# Blackboard 2.0 – Science in a bucket!

We are a group of undergraduate students studying Physics of the Earth System. We love science. We love that at Geomar we can study super exciting aspects of the Earth System in very small groups. And we love formulas and mathematics, well to a certain extend at least  🙂 This is where the buckets come into play…

Written by Ludwig Bitzan, Sebastian Bubmann & Alex Schmitz

This winter term, we continue with the “Atmosphere and Ocean Dynamics” lecture at Geomar. In the course, we study ways to describe atmosphere and ocean phenomena utilizing mathematics. It is good to see that all the hard work invested into the courses in mathematics and theoretical physics eventually pays off. At the same time, however, we sometimes find ourselves scratching our heads when the Blackboard is covered in formulas. It can be very rewarding to power through a derivation of a formula and prove it to match with observations in the field. But what can be more rewarding than to witness the phenomena first hand?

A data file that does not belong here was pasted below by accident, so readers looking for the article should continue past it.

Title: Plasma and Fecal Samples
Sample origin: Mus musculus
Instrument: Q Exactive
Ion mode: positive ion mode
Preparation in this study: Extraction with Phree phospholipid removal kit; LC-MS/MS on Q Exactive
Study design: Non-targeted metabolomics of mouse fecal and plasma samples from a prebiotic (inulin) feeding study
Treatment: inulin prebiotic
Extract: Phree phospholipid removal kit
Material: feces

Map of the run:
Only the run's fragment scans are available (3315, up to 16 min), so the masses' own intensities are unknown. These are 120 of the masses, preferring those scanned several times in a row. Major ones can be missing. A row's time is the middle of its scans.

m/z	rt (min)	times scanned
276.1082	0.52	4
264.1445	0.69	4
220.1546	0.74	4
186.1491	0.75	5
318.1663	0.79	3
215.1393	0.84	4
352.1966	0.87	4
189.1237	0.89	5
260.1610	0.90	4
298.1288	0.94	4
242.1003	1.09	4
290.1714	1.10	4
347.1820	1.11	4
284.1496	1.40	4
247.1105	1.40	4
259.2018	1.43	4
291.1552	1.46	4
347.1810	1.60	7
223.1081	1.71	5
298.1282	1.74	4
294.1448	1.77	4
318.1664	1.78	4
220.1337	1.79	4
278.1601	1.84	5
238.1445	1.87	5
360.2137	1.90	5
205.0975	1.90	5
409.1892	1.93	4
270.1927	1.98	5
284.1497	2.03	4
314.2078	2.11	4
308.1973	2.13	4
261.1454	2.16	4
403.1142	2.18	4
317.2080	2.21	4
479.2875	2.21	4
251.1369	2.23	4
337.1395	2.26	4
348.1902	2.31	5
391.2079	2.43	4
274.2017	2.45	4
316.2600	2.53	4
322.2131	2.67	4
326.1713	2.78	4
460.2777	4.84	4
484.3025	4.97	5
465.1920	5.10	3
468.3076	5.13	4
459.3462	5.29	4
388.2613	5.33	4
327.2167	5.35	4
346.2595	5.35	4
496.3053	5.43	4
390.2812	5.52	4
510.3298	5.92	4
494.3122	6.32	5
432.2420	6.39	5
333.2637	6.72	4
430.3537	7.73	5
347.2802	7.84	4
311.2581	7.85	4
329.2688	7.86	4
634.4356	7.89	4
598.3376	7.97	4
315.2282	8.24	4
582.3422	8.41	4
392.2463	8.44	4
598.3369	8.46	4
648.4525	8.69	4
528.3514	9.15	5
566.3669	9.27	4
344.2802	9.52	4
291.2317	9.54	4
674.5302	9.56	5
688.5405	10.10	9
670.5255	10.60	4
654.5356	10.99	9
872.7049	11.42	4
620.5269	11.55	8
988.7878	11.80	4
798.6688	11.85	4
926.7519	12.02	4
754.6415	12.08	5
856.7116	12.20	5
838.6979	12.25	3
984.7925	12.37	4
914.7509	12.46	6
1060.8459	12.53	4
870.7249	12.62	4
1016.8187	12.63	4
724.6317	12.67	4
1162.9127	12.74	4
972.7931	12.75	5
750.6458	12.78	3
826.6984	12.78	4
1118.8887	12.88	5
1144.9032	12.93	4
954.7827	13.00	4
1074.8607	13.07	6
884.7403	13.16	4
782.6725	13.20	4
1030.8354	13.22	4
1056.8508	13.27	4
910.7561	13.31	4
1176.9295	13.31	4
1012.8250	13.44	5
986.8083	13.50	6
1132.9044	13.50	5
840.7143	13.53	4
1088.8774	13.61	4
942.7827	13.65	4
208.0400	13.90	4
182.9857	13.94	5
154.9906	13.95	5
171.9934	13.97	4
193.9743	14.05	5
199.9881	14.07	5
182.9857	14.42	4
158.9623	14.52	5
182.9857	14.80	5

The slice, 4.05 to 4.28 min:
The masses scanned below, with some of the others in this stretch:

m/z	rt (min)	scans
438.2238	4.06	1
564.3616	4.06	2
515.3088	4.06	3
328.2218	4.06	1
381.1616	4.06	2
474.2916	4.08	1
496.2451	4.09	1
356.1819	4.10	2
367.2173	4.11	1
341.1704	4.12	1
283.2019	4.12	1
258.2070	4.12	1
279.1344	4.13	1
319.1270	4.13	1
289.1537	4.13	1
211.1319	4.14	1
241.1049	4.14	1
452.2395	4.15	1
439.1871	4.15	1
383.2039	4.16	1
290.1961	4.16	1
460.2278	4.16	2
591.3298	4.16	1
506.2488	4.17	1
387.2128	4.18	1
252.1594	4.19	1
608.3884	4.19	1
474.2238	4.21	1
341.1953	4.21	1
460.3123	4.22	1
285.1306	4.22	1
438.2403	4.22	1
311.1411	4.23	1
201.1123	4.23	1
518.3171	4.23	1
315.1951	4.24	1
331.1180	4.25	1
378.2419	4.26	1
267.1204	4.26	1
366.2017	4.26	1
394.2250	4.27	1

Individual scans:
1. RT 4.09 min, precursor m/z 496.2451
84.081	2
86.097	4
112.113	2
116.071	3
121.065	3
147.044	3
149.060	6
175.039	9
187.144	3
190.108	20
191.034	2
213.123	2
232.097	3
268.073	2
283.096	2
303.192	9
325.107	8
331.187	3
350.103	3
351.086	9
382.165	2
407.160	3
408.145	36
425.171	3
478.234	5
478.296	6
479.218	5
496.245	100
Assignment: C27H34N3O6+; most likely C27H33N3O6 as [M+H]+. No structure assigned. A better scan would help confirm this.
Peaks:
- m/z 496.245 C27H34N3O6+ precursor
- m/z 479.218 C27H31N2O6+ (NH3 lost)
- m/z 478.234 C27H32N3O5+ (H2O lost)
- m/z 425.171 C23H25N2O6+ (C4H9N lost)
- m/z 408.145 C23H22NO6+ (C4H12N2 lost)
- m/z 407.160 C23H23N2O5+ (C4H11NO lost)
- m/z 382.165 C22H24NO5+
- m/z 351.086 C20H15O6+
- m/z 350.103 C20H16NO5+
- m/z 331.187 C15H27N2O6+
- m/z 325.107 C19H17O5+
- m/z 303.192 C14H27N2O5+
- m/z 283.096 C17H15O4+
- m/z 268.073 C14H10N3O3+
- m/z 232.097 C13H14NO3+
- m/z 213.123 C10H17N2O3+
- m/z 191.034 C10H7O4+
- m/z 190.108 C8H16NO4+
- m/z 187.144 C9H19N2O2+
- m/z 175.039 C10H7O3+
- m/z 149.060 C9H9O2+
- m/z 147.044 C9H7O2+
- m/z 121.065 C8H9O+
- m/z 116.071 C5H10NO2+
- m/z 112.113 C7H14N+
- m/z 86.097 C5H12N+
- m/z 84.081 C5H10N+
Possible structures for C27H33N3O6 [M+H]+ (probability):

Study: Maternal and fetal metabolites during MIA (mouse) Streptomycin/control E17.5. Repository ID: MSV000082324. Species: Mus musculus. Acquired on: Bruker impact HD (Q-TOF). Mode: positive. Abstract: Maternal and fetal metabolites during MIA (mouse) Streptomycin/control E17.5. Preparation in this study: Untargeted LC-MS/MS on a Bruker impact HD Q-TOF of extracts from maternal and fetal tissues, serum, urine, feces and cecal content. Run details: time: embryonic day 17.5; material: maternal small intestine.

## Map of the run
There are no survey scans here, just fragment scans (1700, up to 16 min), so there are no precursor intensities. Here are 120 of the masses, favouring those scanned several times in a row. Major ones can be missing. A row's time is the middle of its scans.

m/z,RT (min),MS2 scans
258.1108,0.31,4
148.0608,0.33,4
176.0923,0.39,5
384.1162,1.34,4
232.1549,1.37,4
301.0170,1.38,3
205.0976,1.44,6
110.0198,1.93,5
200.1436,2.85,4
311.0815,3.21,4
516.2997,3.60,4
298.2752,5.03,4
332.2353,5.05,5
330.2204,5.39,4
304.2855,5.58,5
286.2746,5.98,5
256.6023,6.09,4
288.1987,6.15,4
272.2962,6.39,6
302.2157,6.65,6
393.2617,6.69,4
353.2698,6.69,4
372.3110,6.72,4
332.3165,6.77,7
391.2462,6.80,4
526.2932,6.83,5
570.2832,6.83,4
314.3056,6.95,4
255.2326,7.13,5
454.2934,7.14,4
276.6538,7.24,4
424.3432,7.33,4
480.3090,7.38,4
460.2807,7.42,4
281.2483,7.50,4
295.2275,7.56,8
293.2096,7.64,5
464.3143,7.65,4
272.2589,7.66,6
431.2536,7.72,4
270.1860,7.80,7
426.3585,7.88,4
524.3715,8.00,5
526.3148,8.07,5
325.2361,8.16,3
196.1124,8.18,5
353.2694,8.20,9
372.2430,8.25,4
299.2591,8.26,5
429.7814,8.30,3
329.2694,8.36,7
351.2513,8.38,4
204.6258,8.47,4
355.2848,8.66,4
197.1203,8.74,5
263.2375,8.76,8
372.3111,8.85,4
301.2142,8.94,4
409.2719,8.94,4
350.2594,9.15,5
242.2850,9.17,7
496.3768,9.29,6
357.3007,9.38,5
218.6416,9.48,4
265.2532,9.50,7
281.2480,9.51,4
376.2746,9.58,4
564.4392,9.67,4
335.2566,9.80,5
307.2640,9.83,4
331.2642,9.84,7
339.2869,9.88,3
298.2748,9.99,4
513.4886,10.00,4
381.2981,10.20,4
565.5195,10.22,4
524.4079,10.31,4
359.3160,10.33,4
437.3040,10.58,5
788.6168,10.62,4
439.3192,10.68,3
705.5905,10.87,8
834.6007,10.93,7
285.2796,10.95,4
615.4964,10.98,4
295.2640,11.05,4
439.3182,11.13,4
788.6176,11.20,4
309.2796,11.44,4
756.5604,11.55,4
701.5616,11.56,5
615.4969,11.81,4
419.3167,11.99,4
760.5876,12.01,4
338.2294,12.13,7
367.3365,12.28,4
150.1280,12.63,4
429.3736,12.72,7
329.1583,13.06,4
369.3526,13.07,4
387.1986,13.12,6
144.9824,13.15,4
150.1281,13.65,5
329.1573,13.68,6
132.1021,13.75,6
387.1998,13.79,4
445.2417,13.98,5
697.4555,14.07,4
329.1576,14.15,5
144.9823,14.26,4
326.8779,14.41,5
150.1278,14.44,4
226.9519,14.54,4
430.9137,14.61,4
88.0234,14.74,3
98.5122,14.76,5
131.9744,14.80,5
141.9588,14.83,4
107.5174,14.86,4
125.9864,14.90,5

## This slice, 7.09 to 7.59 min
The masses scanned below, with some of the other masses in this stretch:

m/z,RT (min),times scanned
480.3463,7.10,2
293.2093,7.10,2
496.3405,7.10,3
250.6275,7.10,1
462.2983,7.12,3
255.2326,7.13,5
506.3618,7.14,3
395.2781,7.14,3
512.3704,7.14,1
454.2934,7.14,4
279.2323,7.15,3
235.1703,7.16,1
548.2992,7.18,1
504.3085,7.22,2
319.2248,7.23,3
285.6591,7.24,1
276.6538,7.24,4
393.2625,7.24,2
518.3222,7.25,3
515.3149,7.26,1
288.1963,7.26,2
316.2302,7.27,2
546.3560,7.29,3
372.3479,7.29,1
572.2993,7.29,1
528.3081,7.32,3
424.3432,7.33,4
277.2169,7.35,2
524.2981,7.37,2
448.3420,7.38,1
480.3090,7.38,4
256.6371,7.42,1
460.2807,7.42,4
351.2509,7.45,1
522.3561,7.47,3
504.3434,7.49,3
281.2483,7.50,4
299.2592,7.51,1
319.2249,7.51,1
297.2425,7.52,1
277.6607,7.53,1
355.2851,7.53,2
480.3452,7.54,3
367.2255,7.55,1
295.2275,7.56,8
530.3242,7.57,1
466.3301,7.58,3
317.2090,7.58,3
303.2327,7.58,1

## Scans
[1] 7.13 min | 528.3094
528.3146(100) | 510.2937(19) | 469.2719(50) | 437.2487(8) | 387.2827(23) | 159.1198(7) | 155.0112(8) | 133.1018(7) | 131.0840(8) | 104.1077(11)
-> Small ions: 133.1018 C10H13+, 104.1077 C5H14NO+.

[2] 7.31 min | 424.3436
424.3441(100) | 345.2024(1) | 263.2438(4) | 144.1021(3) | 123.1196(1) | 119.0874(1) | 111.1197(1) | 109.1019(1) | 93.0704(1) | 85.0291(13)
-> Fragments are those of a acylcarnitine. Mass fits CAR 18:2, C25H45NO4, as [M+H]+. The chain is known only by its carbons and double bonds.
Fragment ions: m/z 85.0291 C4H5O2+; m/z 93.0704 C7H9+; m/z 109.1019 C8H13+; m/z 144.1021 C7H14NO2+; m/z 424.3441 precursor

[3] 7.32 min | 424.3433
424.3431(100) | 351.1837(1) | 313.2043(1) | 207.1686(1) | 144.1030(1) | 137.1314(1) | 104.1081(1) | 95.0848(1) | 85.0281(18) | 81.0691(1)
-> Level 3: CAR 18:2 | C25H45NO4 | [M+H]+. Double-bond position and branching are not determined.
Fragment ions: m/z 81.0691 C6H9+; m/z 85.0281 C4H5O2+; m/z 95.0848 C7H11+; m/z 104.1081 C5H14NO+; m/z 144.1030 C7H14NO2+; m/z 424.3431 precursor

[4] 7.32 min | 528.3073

Now, in this winter term, Mirjam and Torge thought of a great way that allowed us to apply the lessons learned from theory in practice: tank experiments! They spared no effort and prepared an encompassing set of experiments, from convection in stillstanding to rotating tanks simulating Ekman spirals and planetary waves. Lego motors were converted to power a uniform rotation of the round and squared tanks. And to be frank, who does not want to find an excuse to tinker around with Lego?

## Day 1